Study Guide

A Million Little Pieces The Truth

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The Truth

It is a touching story, and it is written more to convince than to tell. I am not convinced. No way, not at all. Not at all. (1.8.13)

James is talking about the story of the founder of AA here. He doesn't believe the man's addition-to-recovery tale. Is that a little ironic? Someone who doesn't tell the truth criticizing someone else for not telling the truth?

Remember the truth. It is all that matters. (1.8.204)

James says this after imagining a pretty grim obituary for himself that doesn't include anything positive in it at all. He seems to think that "Truth" is synonymous with "only the bad stuff."

Life is hard, Kid, you gotta be harder […] There is an anger and there is a hardness and there is a resolve. (1.8.405)

Leonard speaks what James believes is the truth, and that's why James follows him instead of the Twelve Steps. Leonard's philosophy is the truth, and as James said above, that's all that matters.

Were I in my normal frame of mind, I would stand up, point my finger, scream Fraud, and chase this Chump Motherf***er down and give him a beating. (2.3.373)

Lies make James really angry. He should be glad that Oprah didn't feel the same way about him, or he might have been beaten to death in the parking lot by a mob of angry housewives.

The truth is all that matters. This is f***ing heresy. (2.3.377)

It would be irresponsible of us to suggest a <em>Million Little Pieces </em>drinking game, but seriously, if you took a drink every time James talked about the paramount important of the truth, you'd need to go to rehab yourself before the book was over. Why is he is so insistent about the truth?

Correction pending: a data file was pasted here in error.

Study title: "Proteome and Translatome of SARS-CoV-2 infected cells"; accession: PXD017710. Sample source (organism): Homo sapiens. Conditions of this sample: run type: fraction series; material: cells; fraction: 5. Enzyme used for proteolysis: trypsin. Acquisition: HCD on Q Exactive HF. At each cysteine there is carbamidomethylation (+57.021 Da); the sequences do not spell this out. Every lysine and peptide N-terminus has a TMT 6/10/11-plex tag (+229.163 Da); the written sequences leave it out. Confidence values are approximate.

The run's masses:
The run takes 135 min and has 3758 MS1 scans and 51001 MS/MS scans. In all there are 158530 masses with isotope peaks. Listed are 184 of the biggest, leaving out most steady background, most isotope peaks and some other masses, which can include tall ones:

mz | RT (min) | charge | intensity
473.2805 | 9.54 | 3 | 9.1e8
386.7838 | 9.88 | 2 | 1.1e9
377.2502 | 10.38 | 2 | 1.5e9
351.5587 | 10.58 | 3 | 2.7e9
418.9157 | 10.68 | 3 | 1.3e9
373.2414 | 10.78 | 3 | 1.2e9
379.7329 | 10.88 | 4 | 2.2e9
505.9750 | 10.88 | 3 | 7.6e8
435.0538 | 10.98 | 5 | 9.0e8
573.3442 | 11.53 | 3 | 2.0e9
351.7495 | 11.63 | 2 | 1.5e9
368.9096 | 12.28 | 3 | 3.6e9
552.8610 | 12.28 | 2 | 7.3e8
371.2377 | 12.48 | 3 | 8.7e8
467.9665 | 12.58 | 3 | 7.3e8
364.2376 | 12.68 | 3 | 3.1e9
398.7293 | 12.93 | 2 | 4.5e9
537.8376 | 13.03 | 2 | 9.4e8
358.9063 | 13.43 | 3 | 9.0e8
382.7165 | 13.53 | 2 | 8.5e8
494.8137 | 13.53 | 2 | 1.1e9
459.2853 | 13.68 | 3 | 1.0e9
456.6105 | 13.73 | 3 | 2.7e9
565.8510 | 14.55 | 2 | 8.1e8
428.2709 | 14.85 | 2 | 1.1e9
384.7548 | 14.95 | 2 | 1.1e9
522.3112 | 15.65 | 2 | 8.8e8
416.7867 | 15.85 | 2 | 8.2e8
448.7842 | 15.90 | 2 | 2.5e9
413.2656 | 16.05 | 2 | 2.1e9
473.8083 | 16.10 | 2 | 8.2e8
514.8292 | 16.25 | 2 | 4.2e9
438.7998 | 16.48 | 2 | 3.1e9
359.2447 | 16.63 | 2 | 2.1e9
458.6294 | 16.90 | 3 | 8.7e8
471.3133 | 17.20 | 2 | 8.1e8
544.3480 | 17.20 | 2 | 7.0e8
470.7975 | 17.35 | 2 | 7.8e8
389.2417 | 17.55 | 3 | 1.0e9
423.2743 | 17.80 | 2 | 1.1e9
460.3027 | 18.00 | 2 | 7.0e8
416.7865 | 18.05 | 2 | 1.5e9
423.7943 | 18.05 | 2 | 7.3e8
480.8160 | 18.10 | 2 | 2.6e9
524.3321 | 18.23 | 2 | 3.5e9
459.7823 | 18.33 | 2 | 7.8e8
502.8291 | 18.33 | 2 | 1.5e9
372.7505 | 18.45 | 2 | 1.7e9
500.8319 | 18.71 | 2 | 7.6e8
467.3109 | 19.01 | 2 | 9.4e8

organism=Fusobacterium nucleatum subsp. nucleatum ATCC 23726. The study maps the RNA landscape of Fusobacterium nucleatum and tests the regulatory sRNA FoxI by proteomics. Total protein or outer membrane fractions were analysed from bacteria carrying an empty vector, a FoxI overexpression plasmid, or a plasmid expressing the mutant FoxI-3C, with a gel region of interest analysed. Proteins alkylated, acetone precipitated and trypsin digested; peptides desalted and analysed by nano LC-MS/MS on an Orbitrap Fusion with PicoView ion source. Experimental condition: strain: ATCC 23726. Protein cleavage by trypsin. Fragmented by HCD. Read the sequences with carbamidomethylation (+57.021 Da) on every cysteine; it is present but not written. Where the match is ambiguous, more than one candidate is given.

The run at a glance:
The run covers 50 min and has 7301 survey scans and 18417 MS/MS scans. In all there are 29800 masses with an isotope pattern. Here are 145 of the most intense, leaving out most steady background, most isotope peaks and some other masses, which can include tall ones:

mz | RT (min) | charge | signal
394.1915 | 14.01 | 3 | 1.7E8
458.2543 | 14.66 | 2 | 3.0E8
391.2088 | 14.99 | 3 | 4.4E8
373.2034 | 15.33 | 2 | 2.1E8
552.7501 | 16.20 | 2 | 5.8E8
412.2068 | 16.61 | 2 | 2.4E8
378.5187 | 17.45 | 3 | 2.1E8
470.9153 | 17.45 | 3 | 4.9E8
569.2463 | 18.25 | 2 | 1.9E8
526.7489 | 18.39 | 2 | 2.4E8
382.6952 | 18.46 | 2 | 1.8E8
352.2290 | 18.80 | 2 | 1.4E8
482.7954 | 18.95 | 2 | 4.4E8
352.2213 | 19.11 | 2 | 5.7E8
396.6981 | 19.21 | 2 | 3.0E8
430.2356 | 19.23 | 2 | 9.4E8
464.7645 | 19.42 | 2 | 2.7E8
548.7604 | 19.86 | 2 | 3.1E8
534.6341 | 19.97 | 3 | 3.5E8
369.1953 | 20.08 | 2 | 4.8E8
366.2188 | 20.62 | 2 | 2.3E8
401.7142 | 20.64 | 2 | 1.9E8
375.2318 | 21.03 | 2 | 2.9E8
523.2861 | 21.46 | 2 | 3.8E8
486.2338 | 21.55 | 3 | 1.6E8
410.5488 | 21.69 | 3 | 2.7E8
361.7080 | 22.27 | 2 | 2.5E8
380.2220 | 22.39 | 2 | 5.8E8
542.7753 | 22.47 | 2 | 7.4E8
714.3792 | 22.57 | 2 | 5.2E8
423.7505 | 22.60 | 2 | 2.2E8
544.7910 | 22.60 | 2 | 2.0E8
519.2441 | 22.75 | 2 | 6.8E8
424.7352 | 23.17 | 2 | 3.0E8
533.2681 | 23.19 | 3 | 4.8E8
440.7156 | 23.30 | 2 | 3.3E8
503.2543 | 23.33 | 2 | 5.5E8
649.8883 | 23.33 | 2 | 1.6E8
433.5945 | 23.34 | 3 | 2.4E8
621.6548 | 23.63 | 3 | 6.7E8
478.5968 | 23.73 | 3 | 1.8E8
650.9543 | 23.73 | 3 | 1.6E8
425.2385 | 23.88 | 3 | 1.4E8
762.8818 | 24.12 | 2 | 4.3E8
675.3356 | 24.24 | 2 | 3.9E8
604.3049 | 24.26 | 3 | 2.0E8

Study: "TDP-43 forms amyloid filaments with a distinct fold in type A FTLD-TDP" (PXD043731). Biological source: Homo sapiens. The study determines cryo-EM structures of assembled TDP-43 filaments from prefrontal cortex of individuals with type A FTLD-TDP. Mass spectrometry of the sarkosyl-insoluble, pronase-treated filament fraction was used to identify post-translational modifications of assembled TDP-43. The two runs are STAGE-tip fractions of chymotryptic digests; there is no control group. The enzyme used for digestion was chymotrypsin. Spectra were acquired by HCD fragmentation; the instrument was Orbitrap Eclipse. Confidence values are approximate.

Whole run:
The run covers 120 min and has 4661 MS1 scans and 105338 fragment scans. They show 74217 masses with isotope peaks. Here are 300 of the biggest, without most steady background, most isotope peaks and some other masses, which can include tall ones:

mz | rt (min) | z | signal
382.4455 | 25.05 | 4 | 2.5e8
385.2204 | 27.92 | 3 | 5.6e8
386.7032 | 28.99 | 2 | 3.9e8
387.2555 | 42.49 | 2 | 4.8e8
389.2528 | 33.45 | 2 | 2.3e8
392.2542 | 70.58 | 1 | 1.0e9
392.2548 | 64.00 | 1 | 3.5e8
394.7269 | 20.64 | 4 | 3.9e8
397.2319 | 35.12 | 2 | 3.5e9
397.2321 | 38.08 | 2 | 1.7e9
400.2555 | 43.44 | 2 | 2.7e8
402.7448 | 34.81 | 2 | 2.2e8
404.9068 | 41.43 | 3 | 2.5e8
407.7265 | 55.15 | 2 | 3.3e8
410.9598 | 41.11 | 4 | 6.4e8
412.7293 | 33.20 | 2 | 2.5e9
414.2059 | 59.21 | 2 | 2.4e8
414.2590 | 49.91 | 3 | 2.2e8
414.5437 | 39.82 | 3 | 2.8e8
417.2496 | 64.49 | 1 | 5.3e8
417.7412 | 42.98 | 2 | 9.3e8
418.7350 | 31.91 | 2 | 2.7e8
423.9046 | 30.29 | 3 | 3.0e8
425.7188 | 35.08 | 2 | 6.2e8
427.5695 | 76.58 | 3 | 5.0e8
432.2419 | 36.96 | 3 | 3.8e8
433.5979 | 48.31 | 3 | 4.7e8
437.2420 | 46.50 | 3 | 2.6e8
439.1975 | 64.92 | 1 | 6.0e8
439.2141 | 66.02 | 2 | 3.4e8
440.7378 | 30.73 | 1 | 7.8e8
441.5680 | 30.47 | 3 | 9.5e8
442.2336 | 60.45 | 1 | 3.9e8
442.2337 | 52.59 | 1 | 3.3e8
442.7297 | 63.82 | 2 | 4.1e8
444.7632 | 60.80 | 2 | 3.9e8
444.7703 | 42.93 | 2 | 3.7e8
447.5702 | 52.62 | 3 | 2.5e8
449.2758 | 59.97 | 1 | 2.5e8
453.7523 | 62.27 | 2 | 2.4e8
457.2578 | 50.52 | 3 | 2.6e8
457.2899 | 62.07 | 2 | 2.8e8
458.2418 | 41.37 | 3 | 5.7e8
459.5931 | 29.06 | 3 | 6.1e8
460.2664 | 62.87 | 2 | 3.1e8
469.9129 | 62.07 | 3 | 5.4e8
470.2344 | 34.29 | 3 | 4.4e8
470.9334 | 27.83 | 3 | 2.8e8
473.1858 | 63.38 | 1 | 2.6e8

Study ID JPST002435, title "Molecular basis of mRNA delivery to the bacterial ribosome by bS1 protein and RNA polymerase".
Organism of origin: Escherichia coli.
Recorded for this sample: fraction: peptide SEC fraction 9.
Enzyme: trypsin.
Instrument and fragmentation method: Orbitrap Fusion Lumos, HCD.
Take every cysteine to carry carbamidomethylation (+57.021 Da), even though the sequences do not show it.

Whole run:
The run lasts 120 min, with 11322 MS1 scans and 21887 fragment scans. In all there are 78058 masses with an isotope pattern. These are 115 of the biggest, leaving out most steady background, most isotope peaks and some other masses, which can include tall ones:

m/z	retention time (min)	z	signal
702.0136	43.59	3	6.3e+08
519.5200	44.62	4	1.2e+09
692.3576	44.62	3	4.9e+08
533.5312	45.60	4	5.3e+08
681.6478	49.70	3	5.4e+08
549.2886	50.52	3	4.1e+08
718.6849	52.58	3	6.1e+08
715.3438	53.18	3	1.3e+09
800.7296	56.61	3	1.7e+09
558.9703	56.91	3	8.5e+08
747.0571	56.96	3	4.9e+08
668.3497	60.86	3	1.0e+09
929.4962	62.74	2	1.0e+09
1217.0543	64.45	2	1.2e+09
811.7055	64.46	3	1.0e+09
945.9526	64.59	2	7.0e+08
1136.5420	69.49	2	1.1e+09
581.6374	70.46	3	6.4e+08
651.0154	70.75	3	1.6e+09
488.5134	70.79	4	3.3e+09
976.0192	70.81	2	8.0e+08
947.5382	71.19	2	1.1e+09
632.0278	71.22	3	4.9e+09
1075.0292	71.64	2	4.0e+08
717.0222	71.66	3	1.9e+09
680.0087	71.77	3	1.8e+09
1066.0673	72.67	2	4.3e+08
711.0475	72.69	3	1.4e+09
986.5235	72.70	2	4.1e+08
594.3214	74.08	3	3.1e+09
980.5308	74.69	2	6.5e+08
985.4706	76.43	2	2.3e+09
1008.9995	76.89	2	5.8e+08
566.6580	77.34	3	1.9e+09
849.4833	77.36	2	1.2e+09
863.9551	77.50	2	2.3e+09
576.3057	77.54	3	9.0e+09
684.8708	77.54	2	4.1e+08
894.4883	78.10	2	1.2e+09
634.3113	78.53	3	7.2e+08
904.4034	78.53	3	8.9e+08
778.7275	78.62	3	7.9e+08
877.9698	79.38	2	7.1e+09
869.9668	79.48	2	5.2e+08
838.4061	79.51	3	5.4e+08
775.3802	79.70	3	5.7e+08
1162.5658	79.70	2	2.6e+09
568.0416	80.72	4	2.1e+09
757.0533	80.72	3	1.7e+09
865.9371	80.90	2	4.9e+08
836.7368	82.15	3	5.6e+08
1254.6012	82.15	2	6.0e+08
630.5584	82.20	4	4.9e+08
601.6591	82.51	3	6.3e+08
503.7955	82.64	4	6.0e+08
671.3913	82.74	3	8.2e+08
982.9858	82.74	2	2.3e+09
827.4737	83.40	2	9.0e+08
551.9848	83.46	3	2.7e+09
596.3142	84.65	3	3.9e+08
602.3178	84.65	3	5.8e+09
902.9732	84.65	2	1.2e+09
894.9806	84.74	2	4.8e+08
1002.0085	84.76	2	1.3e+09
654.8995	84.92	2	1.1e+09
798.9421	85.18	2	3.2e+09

They ring true and that is all that matters the truth. (2.3.388)

Take another drink! (Not really.) James says this after reading four poems in the Tao Te Ching. A few years later, Frey was more into the idea that truth is subjective, but here, he kind of seems to be labeling his own beliefs "the truth."

Bobby, like all Liars confronted, is instantly defense and instantly mad. (2.4.202)

Now James has taken it upon himself to call out anyone he deems a liar. Do you think Bobby is actually telling the truth about his mobster past, or has he been seen through by another liar?

[The kiss] is more, open, deeper, full, simpler, true. It is more. True. (2.4.537)

If kissing a recovering crack fiend in the woods isn't true, we don't know what is. For James, this is true love, which again, makes us wonder if he even understands what truth actually is.

I've read the Bible. It didn't ring true to me. (3.1.109)

That's irony right there. Many people read this book and it didn't ring true to them, either. But there also a lot of people who read the book (including Oprah) for whom the book<em> did</em> ring true. Maybe "truth" doesn't matter. Maybe what matters is whether you're willing to believe or not?

Each page seems as if it takes an hour. As I move through them, I feel better and I feel worse. (4.3.109)

No, James isn't reading <em>For Better or For Worse </em>from the funny pages; he's reading his inventory: an honest account of every bad thing he's ever done in his life. There are <em>a lot</em> of pages, and the truth of all that awfulness hurts... but it also feels good to get it out.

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